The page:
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His Speech at the Cooper Institute.

All the Republicans Desire.

live,' used and applied principles, in other cases, which ought to have led them to understand that a proper division of local from Federal authority, or some part of the Constitution, forbids the Federal government to control as to slavery in the Federal territories, he is right to say so. But he should, at the same time, brave the responsibility of declaring that, in his opinion, he understands their principles better than they did themselves; and especially should he not sbirk that responsibility by asserting that they understood the question just as well, and even better than we do now.'

“But enough. Let all who believe that our fathers, who framed the government under which we live, understood this question just as well, and even better than we do now,' speak as they spoke, and act as they acted upon it. This is all Republicans ask, all Republicans desire, in relation to slavery. As those fathers marked it, so let it be again marked, as an evil not to be extended, but to be tolerated and protected only because of and so far as its actual presence among us makes that toleration and protection a necessity. Let all the guaranties those fathers gave it, be, not grudgingly, but folly and fairly maintained. For this Republicans contend, and with this, so far as I know or believe, they will be content.

“And now, if they would listen-as I suppose they will not~ I would address a few words to the Southern people.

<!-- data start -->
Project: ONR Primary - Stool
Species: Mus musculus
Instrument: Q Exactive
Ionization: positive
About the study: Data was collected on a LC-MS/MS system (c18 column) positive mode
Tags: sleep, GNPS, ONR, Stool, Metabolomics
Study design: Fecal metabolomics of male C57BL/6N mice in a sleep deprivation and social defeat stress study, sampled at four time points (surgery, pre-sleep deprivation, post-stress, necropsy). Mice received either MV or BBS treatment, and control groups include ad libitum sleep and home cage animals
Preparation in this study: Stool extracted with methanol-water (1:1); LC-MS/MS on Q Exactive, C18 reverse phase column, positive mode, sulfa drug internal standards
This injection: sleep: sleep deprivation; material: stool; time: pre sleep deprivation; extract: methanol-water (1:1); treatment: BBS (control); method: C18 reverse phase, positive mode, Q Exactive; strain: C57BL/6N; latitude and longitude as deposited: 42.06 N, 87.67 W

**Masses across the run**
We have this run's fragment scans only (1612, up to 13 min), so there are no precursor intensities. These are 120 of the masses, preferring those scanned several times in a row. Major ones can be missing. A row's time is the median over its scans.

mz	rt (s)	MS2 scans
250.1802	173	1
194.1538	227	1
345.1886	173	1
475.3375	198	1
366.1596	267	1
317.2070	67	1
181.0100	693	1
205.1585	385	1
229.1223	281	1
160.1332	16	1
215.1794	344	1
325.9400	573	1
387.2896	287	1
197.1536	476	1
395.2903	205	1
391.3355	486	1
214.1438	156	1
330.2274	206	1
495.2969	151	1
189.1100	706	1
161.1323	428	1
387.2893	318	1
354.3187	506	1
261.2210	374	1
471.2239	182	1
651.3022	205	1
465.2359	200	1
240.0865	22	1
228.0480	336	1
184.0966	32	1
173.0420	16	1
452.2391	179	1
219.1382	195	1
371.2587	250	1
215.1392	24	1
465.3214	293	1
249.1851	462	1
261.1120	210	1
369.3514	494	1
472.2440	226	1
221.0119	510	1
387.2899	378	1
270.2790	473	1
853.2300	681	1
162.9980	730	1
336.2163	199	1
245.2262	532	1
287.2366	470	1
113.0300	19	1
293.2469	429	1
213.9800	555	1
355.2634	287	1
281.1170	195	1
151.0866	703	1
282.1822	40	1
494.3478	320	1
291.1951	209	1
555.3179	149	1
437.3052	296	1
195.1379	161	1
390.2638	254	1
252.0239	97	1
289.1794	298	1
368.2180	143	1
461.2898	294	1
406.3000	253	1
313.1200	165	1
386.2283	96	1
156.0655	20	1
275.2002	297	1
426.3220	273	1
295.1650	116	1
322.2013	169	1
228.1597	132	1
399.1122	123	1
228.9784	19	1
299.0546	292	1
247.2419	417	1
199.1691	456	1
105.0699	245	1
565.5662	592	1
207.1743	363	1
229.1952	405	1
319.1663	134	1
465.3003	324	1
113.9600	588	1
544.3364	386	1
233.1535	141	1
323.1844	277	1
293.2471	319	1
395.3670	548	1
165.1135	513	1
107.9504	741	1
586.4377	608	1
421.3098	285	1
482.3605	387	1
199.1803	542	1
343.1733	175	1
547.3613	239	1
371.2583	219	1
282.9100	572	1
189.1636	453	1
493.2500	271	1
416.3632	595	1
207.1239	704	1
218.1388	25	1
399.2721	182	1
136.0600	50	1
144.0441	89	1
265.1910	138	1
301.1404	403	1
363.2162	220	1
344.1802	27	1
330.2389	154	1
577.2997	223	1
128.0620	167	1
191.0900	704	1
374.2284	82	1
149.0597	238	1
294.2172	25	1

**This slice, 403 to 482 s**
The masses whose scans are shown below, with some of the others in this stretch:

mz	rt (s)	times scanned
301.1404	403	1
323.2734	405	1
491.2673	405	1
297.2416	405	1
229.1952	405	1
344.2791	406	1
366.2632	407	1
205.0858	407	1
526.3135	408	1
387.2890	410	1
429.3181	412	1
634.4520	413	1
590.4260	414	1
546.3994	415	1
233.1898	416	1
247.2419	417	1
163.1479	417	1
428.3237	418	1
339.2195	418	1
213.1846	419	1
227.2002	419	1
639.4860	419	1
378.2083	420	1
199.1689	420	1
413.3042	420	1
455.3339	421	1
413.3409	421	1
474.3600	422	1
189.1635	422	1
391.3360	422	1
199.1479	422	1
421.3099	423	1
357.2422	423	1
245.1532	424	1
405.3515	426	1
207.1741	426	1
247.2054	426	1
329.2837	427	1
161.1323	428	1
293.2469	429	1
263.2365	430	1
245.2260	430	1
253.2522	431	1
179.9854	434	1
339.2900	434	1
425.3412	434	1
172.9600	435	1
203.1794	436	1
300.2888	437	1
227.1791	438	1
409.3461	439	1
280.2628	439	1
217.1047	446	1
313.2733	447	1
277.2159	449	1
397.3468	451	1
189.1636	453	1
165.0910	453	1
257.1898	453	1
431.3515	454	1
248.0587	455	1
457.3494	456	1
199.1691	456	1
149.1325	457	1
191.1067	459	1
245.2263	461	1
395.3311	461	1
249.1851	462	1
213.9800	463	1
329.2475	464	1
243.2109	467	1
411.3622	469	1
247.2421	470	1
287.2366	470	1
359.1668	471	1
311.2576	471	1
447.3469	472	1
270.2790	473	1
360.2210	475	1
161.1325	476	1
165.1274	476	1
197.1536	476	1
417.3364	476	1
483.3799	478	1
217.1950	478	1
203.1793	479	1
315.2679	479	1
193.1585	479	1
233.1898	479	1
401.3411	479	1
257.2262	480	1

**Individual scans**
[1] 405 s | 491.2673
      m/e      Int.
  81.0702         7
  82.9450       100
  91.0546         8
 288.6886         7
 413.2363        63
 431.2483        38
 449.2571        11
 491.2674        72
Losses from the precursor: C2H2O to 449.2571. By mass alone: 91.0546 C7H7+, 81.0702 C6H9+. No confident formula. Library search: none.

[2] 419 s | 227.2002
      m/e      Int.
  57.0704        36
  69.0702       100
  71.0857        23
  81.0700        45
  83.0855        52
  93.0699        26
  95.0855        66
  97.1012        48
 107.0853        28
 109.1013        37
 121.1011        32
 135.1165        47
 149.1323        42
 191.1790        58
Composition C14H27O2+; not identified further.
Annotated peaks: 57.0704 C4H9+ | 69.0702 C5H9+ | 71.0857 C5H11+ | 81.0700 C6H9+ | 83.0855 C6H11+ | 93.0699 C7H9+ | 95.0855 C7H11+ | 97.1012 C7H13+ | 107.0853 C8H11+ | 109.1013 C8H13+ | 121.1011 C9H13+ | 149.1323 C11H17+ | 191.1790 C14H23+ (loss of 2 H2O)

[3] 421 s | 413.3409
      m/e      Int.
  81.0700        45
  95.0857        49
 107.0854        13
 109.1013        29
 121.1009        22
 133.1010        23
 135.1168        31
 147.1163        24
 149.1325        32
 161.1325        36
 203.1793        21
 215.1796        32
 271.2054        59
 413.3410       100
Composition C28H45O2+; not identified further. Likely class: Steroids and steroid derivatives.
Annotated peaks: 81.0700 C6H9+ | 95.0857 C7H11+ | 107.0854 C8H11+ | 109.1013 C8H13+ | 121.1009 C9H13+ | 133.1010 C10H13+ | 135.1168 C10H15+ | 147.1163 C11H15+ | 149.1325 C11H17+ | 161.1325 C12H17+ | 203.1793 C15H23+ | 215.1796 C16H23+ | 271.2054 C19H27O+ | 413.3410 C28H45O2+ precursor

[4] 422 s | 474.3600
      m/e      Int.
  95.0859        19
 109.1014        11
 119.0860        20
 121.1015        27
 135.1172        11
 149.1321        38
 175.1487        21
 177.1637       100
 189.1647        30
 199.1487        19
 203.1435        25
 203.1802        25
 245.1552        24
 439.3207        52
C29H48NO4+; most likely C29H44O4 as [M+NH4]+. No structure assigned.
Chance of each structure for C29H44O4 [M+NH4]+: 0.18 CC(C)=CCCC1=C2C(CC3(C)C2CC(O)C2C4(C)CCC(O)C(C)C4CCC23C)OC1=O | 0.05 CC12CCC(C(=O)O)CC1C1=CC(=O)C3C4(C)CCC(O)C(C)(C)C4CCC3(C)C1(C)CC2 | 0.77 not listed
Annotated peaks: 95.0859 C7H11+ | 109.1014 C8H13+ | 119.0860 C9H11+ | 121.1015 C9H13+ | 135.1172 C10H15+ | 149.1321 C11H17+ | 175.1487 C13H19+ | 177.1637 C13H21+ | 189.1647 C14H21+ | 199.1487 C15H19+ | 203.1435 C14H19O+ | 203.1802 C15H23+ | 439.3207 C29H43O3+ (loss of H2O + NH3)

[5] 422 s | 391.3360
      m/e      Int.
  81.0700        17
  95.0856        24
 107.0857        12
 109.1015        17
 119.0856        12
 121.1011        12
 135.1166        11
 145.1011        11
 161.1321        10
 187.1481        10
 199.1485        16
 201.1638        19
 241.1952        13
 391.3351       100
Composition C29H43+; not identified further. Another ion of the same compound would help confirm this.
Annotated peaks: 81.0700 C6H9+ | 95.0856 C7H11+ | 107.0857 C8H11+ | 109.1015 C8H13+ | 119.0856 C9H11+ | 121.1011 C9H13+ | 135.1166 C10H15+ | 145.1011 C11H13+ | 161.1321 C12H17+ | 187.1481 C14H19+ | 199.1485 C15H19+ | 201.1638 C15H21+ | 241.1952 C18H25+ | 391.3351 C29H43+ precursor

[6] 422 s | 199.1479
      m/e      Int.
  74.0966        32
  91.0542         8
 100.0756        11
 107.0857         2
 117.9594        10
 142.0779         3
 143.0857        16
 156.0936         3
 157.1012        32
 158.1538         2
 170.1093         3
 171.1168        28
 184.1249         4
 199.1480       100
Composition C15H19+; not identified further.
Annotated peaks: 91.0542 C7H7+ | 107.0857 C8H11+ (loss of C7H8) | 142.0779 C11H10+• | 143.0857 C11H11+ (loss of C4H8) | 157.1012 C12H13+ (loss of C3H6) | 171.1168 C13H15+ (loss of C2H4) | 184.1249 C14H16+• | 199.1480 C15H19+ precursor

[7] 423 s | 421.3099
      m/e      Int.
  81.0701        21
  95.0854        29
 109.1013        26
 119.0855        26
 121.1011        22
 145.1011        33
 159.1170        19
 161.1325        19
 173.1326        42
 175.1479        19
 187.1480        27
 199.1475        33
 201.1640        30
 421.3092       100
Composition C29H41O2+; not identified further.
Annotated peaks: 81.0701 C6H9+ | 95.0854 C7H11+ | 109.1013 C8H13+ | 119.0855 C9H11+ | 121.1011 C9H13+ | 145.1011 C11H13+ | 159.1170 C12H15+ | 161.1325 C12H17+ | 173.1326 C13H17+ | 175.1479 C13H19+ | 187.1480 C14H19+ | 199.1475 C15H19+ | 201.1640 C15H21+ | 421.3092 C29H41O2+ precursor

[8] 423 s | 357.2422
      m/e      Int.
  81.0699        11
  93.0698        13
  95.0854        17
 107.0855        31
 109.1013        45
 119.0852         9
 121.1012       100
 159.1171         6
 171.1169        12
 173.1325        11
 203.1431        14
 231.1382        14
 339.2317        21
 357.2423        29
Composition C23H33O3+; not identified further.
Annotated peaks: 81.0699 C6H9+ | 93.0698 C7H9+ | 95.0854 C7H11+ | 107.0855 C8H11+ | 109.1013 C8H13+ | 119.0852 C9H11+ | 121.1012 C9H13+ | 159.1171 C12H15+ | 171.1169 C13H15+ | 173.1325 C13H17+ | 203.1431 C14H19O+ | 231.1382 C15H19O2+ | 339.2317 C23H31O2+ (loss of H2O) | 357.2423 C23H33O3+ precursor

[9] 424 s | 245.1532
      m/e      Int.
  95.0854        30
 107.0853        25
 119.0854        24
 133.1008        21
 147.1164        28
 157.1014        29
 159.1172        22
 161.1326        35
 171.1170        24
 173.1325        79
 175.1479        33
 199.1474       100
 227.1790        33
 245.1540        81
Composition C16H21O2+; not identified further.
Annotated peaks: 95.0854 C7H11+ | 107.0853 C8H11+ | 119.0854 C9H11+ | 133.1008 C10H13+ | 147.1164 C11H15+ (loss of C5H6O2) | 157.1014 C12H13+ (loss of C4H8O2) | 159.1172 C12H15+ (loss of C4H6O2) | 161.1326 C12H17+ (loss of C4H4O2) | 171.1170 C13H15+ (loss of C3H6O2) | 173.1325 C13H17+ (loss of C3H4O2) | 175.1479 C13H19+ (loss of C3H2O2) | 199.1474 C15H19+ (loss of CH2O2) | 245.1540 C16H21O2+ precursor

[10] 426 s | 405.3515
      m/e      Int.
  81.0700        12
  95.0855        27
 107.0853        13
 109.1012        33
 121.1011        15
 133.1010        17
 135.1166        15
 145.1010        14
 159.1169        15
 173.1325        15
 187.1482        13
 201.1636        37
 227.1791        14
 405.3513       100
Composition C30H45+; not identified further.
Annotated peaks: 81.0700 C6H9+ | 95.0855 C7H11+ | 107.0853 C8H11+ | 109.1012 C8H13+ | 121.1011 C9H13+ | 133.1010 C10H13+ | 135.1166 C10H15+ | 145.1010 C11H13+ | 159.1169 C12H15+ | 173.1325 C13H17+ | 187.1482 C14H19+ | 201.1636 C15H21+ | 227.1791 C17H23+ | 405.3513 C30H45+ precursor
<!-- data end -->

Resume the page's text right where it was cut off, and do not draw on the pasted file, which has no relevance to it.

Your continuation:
"I would say to them : You consider yourselves a reasonable and a just people; and I consider that, in the general qualities of reason and justice, you are not inferior to any other people. Still, when you speak of us Republicans, you do so only to denounce us as reptiles, or, at the best, as no better than outlaws. You will grant a hearing to pirates or murderers, but nothing like it to · Black Republicans.' 'In all your contentions with one another, each of you deems an unconditional condemnation of 'Black Republicanism' as the first thing to be attended to. Indeed, such condemnation of

llis Speech at the Cooper Institute.

An Appeal to the South.

us seems to be an indispensable prerequisite-license, so to speak—among you to be admitted or permitted to speak at


“Now can you, or not, be prevailed upon to pause and to consider whether this is quite just to us, or even to yourselves ?

"Bring forward your charges and specifications, and then be patient long enough to hear us deny or justify.

“You say we are sectional. We deny it. That makes an issue; and the burden of proof is upon you. You produce your proof; and what is it? Why, that our party has no existence in your section-gets no votes in your section. The fact is substantially true; but does it prove the issue ? If it does, then, in case we should, without change of principle, begin to get votes in your section, we should thereby cease to be sectional. You cannot escape this conclusion ; and yet, are you willing to abide by it? If you are, you will probably soon find that we have ceased to be sectional, for we shall get votes in your section this very year. You will then begin to discover, as the truth plainly is, that your proof does not touch the issue. The fact that we get no votes in your section is a fact of your making, and not of ours. And if there be fault in that fact, that fault is primarily yours, and remains so until you show that we repel you by some wrong principle or practice. If we do repel you by any wrong principle or practice, the fault is ours; but this brings us to where you ought to have started—to a discussion of the right or wrong of our principle. If our principle, put in practice, would wrong your section for the benefit of ours, or for any other object, then our principle, and we with it, are sectional, and are justly opposed and denounced as such. Meet us, then, on the question of whether our principle, put in practice, would wrong your section; and so meet it as if it were possible that something may be said on our side. Do you accept the challenge ? No? Then you really believe that the